An attempt to rewrite state law to allow the newly elected Long Beach mayor to hold a seat on the California Coastal Commission has emerged in the final days of the legislative session.
Robert Garcia, who has served on the Long Beach City Council, was elected mayor earlier this year. But as mayor, under Long Beach’s charter form of government, he no longer is a member of the City Council, according to the attorney general’s office. The change is important as it relates to the Coastal Commission, because his local government seat on the commission is supposed to be filled by a member of a city council or board of supervisors.
The seat becomes vacant on Sept. 15, and the Senate Rules Committee, chaired by Senate Leader Darrell Steinberg, D-Sacramento, has the authority to appoint a person to fill the vacancy.
The state attorney general’s office notified Coastal Commission Executive Director Charles Lester that the “plain language of the Coastal Act and of the Long Beach City Charter” made it clear that if Garcia became mayor he could not serve on the commission.
“The Long Beach charter draws a distinction between the position of mayor and that of a member of the city council and does not make the mayor a member of the city council,” Senior Assistant Attorney General John A. Saurenman wrote Lester on May 14. “Therefore, if Mr. Garcia is elected mayor, once installed in that office he will no longer be eligible to serve on the Commission as a member of a city council.”
The seat becomes vacant on Sept. 15, and the Senate Rules Committee, chaired by Senate Leader Darrell Steinberg, D-Sacramento, has the authority to appoint a person to fill the vacancy. Lester notified Steinberg of the looming vacancy in late May. The Rules Committee had appointed Garcia to the commission in 2013, representing the South Coast District.
Allies in the Legislature are pushing a hastily amended bill that would enable Garcia to serve both as mayor and commission member simultaneously. His critics note that he has received campaign donations from lobbyists, land-use experts, developers and others.
The bill, AB 1759 which originally dealt with health services, was authored by Assemblyman Richard Pan, D-Sacramento, and Assemblywoman Nancy Skinner, D-Berkeley. But its contents were gutted two weeks ago, given a new author – Assemblyman Anthony Rendon, D-Lakewood — and amended with language allowing the locally elected mayor of a charter city to serve on the commission.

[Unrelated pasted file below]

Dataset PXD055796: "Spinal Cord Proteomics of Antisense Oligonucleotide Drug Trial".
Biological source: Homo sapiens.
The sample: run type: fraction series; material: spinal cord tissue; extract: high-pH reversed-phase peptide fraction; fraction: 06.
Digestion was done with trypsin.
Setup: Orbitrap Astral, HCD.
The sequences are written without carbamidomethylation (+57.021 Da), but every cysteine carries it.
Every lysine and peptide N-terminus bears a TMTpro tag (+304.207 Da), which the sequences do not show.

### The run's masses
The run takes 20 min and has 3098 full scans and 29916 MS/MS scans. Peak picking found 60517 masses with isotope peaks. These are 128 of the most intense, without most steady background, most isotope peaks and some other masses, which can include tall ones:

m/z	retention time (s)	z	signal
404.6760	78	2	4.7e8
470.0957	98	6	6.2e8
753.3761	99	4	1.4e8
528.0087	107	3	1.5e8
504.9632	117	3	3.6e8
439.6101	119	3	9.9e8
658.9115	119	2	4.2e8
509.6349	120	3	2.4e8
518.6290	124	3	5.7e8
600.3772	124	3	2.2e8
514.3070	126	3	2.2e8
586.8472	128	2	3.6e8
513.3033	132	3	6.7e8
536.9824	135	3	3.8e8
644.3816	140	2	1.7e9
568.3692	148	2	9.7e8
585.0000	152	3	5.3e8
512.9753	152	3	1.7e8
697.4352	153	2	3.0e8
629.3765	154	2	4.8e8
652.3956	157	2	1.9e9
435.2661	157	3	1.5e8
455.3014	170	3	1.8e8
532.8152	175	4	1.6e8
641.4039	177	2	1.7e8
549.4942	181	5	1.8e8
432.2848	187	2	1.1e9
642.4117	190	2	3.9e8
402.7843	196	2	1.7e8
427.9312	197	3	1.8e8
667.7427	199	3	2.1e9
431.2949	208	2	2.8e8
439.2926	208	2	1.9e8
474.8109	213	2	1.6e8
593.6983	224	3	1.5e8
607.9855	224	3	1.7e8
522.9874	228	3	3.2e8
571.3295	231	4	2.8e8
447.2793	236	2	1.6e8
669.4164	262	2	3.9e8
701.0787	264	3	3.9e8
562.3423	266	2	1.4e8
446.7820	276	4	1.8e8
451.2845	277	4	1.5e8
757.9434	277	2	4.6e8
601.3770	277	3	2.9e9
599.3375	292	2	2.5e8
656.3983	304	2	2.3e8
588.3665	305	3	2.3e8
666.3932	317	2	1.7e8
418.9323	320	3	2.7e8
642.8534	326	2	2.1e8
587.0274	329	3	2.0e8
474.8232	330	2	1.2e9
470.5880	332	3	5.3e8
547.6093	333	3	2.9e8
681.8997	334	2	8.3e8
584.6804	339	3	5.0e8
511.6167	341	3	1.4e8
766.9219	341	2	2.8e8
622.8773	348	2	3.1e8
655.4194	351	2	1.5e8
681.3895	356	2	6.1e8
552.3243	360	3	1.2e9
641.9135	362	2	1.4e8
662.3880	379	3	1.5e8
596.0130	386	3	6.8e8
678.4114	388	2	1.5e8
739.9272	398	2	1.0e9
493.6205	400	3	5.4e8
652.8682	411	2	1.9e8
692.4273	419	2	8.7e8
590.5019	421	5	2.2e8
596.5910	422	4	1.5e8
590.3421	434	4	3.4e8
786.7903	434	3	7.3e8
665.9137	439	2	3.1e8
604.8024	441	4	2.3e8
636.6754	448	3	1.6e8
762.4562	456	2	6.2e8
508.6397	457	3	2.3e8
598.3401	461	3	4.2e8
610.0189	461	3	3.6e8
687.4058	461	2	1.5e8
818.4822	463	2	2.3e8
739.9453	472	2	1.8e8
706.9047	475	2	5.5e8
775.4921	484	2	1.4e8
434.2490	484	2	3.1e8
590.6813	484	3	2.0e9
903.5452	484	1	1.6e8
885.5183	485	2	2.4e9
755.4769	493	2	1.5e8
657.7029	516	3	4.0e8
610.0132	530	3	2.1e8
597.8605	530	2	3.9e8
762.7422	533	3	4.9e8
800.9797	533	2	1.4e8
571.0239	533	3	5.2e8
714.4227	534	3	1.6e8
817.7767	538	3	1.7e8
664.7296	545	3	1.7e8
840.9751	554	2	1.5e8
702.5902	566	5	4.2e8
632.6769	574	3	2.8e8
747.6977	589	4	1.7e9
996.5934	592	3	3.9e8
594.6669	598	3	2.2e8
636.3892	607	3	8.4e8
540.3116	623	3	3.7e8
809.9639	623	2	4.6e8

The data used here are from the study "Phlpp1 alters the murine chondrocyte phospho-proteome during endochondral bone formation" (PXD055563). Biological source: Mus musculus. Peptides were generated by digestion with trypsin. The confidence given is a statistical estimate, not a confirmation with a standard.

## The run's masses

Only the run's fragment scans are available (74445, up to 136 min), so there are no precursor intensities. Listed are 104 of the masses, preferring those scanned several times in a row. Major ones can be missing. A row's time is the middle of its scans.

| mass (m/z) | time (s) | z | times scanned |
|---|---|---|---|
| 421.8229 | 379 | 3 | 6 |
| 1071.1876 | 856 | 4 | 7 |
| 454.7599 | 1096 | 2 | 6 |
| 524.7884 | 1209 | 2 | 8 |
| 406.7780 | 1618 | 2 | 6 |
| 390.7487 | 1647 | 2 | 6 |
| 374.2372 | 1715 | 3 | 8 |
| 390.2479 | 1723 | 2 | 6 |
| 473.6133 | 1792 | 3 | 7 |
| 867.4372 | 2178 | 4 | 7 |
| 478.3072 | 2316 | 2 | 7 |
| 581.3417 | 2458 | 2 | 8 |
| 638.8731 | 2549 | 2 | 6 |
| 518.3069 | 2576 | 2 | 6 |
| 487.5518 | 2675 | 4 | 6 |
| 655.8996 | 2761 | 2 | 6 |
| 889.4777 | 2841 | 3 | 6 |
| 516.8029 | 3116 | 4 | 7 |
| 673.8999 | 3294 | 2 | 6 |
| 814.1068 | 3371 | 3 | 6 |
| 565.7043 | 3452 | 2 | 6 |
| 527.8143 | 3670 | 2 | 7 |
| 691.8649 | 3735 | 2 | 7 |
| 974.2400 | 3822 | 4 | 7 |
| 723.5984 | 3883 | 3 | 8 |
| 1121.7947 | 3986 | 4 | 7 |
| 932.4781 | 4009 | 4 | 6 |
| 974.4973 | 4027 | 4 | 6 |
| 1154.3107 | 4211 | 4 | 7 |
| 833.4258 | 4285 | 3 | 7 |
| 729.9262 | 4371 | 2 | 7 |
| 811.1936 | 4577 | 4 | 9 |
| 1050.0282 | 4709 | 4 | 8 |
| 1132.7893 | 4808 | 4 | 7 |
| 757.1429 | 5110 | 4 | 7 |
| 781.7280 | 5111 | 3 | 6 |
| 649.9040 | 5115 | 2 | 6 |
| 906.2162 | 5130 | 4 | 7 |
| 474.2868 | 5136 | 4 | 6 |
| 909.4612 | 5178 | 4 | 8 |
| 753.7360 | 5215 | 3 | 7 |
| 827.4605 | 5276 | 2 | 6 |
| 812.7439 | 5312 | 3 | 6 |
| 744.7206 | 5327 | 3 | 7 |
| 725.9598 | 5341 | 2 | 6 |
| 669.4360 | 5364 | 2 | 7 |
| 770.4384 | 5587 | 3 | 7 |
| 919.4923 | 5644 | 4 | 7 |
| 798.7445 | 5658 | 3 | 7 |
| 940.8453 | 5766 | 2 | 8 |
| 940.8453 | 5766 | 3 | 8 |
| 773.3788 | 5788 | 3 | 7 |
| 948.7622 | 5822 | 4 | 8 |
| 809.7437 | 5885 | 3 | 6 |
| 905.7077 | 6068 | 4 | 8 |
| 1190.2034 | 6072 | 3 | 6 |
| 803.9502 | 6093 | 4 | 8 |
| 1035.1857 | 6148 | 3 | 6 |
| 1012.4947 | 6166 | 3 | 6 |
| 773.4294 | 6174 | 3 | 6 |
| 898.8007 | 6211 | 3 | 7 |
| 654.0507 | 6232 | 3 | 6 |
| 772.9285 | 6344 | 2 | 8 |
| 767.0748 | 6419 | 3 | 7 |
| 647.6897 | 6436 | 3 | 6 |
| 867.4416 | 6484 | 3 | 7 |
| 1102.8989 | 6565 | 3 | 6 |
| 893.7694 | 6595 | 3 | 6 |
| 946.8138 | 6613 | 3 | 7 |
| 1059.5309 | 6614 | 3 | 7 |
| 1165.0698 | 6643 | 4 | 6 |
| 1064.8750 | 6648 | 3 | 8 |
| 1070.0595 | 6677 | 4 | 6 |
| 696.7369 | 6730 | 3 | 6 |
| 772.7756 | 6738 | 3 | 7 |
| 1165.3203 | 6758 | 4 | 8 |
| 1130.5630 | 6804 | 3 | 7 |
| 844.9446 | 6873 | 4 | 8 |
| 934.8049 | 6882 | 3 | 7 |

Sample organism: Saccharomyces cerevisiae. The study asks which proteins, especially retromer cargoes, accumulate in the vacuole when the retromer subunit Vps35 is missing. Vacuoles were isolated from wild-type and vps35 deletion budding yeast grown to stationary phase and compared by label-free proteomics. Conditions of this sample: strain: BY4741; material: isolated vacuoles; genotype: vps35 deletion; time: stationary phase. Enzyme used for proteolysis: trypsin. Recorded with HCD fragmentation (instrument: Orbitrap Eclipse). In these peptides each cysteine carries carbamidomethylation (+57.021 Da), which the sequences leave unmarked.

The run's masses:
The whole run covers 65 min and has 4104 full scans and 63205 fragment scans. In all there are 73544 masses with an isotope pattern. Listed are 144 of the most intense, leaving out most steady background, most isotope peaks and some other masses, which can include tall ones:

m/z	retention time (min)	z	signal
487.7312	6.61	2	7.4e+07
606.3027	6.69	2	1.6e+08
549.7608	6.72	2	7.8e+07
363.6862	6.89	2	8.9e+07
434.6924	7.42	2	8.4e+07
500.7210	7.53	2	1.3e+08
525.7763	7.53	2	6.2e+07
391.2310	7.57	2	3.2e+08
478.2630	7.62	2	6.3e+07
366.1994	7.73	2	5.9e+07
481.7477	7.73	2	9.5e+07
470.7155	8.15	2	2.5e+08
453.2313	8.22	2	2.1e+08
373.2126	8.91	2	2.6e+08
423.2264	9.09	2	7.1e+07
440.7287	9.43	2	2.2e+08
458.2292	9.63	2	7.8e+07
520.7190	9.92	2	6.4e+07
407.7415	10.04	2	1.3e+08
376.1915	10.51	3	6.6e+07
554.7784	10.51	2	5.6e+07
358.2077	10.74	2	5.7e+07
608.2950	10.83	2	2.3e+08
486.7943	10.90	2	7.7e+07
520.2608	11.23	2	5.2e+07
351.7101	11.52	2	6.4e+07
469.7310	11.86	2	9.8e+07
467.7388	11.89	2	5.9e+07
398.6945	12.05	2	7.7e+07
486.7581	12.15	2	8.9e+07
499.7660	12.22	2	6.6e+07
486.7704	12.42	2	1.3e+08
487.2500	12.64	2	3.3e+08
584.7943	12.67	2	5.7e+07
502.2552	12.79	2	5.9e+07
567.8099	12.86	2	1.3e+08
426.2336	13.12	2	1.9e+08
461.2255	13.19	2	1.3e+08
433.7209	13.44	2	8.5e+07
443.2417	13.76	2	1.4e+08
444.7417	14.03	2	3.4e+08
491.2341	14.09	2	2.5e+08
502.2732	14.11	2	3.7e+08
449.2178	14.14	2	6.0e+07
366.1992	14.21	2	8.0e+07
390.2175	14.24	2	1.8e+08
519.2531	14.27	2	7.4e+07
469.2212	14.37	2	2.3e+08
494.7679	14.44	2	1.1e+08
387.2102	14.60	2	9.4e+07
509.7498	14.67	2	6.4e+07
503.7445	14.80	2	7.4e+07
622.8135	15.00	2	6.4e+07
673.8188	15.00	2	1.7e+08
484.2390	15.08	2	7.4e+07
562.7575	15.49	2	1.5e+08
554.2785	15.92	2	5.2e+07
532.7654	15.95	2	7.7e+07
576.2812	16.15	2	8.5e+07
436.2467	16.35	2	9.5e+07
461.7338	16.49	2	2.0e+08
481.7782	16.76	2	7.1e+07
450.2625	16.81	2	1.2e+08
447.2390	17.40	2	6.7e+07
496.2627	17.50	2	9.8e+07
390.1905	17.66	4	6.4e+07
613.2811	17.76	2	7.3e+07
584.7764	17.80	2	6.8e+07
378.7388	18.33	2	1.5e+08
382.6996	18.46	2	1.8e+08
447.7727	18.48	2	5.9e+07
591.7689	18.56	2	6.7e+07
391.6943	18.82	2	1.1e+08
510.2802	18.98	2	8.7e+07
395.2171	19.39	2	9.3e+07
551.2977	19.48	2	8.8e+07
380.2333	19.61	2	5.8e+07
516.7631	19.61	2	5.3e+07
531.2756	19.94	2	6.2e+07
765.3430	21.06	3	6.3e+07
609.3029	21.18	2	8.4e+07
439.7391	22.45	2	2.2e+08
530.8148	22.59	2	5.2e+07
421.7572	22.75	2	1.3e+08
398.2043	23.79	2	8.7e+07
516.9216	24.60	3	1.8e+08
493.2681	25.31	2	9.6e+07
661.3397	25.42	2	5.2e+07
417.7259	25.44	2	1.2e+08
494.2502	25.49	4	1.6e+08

It does not specify Garcia by name and would apply to any elected mayor of a charter city, but several sources familiar with the issue said the measure was aimed at securing Garcia a commission seat and was at least partly in response to the attorney general’s analysis.
On Thursday, the bill was in the Senate Rules Committee awaiting assignment. Rendon is listed as the author, but the driver behind the bill reportedly is Sen. Ricardo Lara, D-Bell Gardens, whose district includes a piece of Long Beach. Lara was not immediately available for comment.
The legislative session ends midnight Sunday and bills that do not emerge from the Legislature before then are dead.
The California Coastal Commission regulates some 1,100 miles of prized coastline, a high-profile role involving land use and maintaining environmental protections that often pits the commission against affluent landowners and developers. The commission has 12 voting members and three non-voting members.
The commission’s voting members – four each — are appointed by the Senate Rules Committee, the Assembly speaker and the governor. Half the members are public members, the other half are local elected officials representing specific districts. The three non-voting members are the secretaries of the Resources Agency, the Transportation Agency and the chair of the State Lands Commission.
Earlier, Steinberg’s office said the Senate leader had hoped an appointment to the commission could be made by Aug. 25.
To take effect immediately, the bill would require two-thirds votes in both houses, plus the signature of the governor. If the bill is approved by simple majority votes, it would take effect Jan. 1. Brown has not taken a position on the Rendon bill.
If Steinberg does not make an appointment, the seat would remain vacant until his successor, Sen. Kevin De Leon, D-Los Angeles, takes over, which could leave the seat open for several months.